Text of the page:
Let Every Kindred, Every Tribe

At the time, I chuckled when my Welsh friend pictured American clouds and United Kingdom clouds in heaven. “As much as I like you,” he informed me, “I don’t want to visit an American cloud.”

Not only did he have an unbiblical concept of heaven, he infiltrated it with a nationalist lens that now, 34 years later, saddens me. Does he still anticipate that sort of division in the New Jerusalem? If so, I don’t believe he properly understands the depiction of heaven that the apostle John presented in Revelation.

After this I looked, and behold, a great multitude that no one could number, from every nation, from all tribes and peoples and languages, standing before the throne and before the Lamb, clothed in white robes, with palm branches in their hands, 10 and crying out with a loud voice, “Salvation belongs to our God who sits on the throne, and to the Lamb!” 11 And all the angels were standing around the throne and around the elders and the four living creatures, and they fell on their faces before the throne and worshiped God, 12 saying, “Amen! Blessing and glory and wisdom and thanksgiving and honor and power and might be to our God forever and ever! Amen.” ~~Revelation 7:9-12 (ESV)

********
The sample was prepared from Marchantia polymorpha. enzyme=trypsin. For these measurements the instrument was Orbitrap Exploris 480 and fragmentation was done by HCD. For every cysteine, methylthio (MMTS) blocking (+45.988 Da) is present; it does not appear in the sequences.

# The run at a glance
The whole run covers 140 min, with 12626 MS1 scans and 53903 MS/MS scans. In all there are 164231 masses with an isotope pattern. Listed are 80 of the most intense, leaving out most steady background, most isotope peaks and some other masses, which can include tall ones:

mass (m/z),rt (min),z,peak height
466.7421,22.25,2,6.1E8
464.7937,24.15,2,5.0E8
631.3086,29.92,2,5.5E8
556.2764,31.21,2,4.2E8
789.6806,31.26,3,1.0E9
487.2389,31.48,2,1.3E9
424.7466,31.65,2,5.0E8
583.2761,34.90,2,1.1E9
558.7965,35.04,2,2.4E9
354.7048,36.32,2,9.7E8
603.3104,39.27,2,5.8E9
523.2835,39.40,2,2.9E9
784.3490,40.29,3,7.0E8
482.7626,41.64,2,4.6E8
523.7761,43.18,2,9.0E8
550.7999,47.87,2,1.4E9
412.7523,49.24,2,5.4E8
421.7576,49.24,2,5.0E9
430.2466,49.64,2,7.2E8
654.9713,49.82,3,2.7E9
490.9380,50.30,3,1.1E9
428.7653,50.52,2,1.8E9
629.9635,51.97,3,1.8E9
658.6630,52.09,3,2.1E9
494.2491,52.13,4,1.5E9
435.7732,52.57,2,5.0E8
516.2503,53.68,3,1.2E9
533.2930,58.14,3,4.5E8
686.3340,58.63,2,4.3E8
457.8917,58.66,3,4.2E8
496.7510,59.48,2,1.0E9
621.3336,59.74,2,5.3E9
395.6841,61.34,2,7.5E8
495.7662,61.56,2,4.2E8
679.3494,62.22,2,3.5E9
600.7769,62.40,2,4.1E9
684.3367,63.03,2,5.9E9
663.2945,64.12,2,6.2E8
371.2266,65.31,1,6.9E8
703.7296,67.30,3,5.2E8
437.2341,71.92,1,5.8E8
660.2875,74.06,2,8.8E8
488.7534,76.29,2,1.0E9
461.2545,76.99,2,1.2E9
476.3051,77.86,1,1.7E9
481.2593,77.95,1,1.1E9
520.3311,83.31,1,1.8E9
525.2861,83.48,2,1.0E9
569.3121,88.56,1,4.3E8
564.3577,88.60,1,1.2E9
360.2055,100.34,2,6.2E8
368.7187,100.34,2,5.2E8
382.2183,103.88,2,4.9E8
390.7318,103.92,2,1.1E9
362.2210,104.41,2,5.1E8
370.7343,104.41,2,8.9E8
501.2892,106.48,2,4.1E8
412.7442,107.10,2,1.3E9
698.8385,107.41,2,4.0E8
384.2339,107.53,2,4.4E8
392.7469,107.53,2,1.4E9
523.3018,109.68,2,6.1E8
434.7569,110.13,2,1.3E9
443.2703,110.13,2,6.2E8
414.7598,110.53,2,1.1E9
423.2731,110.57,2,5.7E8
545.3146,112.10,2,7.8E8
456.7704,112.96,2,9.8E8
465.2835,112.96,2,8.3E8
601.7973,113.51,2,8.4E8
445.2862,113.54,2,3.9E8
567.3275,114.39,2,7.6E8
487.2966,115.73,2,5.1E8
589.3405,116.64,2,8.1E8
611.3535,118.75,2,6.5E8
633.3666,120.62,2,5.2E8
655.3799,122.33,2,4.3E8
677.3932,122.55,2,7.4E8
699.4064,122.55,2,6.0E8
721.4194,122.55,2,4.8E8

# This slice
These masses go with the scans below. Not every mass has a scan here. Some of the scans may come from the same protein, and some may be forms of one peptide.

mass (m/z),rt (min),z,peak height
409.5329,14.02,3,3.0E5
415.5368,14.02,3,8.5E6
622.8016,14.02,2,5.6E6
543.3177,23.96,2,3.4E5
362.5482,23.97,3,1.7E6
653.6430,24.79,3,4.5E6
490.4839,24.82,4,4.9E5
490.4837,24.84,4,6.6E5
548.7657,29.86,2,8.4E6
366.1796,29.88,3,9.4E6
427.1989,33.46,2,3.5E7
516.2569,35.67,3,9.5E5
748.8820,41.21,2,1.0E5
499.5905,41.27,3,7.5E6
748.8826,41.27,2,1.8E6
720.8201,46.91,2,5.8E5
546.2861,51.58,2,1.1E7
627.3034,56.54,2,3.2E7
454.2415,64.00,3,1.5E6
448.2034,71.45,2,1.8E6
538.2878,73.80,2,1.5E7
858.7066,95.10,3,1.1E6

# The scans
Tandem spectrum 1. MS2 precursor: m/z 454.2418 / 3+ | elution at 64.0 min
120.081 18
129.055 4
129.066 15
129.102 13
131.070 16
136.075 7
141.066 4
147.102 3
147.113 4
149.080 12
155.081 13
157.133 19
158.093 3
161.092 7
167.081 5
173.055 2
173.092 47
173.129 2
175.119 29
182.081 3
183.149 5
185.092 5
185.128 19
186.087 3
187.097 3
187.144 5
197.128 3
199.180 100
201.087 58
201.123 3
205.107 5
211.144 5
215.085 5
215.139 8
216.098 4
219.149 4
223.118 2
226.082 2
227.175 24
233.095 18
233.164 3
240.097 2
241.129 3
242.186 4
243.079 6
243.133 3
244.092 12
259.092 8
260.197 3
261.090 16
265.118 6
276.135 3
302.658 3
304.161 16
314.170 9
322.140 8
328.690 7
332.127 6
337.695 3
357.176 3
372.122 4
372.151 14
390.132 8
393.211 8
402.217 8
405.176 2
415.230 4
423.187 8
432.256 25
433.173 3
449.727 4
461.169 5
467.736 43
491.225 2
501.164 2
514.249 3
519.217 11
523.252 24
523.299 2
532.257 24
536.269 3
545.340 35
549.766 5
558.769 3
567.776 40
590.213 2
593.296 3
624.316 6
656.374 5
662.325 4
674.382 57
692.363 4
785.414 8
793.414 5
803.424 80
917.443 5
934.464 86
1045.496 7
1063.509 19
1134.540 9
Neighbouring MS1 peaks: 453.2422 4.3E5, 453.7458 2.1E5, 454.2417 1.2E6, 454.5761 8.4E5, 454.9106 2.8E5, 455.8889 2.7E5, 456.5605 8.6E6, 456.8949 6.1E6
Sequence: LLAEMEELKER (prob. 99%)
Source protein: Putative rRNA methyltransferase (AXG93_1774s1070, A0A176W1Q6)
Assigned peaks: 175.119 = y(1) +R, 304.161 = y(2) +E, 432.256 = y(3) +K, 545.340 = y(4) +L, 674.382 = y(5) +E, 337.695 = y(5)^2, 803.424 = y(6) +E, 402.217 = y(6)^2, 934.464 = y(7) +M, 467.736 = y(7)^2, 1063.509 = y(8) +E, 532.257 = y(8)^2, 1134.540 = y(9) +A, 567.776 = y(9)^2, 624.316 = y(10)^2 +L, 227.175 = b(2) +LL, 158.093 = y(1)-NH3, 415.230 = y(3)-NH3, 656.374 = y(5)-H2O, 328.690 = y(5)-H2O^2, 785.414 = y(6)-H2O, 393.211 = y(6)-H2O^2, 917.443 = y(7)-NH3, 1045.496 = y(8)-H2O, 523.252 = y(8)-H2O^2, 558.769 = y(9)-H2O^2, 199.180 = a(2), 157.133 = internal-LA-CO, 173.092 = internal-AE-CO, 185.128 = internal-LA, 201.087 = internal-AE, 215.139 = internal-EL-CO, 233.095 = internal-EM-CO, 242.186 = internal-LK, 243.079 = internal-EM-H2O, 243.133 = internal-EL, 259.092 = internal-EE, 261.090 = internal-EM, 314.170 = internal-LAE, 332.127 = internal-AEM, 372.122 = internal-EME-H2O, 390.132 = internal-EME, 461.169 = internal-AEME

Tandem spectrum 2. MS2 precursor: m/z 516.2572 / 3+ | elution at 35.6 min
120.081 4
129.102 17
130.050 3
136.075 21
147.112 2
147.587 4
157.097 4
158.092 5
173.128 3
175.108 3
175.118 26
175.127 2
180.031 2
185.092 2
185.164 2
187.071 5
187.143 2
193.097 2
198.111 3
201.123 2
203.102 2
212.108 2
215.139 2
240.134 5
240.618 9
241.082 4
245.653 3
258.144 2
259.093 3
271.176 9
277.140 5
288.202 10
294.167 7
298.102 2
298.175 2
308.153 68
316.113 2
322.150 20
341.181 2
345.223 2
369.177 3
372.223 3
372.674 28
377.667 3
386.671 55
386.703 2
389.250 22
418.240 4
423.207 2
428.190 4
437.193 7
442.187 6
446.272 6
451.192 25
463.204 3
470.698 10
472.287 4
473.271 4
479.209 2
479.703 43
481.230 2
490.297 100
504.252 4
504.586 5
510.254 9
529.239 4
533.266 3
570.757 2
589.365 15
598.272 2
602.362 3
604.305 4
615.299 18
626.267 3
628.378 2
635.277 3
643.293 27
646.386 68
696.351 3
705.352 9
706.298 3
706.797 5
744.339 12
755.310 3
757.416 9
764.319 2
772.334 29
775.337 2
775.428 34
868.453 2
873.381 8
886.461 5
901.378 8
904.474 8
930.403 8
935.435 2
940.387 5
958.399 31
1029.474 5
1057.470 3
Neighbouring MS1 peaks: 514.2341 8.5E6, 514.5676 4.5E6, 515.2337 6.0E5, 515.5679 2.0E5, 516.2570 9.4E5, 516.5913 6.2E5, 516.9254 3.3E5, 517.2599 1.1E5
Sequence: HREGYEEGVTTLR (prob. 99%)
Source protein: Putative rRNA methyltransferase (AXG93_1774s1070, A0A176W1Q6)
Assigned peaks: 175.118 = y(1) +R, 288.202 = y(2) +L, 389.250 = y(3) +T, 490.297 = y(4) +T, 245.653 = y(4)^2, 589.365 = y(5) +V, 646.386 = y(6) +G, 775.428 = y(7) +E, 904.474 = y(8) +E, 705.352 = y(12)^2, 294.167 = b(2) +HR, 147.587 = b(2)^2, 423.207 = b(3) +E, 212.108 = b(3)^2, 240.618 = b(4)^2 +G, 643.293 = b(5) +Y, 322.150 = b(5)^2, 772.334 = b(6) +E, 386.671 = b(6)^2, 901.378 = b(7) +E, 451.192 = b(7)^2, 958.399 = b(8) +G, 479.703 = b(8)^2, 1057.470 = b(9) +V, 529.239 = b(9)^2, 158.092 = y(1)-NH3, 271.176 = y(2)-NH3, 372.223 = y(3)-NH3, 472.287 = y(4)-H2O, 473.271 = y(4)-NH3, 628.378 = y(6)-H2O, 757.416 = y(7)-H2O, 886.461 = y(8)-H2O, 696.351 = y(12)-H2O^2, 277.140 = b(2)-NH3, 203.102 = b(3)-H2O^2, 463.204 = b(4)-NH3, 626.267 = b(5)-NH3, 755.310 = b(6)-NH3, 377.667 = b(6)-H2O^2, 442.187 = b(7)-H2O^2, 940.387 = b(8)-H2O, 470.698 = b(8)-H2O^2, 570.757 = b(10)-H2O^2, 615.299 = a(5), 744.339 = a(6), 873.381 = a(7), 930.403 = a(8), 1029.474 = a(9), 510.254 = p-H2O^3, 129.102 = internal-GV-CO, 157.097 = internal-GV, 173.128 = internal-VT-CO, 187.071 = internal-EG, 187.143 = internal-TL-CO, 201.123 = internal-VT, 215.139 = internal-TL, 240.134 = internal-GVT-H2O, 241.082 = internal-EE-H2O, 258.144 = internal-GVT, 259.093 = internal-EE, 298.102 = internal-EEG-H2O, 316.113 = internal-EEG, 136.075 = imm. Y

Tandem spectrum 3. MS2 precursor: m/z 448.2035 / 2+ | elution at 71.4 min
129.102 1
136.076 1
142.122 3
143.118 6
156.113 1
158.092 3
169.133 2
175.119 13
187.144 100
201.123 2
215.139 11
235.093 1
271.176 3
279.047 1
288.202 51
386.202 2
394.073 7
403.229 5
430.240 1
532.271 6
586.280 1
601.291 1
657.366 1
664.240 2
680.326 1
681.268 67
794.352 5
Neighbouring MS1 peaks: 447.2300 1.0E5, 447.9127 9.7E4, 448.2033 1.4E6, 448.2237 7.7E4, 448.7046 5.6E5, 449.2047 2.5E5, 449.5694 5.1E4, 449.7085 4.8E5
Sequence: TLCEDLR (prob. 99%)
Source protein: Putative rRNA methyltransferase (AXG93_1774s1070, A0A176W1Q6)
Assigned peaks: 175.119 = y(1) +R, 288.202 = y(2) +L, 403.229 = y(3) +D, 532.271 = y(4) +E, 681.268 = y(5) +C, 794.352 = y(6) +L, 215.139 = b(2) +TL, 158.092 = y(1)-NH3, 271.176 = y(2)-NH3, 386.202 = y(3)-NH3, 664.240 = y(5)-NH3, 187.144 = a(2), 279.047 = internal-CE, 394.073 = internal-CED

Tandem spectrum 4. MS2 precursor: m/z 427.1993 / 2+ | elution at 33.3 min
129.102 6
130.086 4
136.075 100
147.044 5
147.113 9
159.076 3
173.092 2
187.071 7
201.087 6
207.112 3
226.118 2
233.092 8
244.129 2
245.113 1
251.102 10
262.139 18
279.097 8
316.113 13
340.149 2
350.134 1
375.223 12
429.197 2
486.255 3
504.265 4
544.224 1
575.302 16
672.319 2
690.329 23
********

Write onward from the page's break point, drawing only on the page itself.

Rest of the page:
Heaven unites Christians from every tribe and nation so that we might all worship the Lord together. Rather than allowing our differences to separate us, we will celebrate our unity  as we worship Him along with the angels and the elders. Our individual distinctions won’t be erased,  but neither will they separate us from one another.

The glorious harmony between people groups will happen as we concentrate our attention on the King of kings and Lord of lords. My dear Welsh friend will be so enamored with Christ that he simply won’t care about keeping his distance from Americans! All of us will joyously join the everlasting song as we crown Jesus Lord of all.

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Seeking Our Comfort Or God’s Glory?

Branch

Why do we ask God to deliver us from our besetting sins? Do we envision freedom from those bondages as a means of being happier or more successful? Will deliverance advance our positions in church or allow us to enjoy happier marriages? Will we be more comfortable if the Lord takes away a sin problem that seems to dominate us?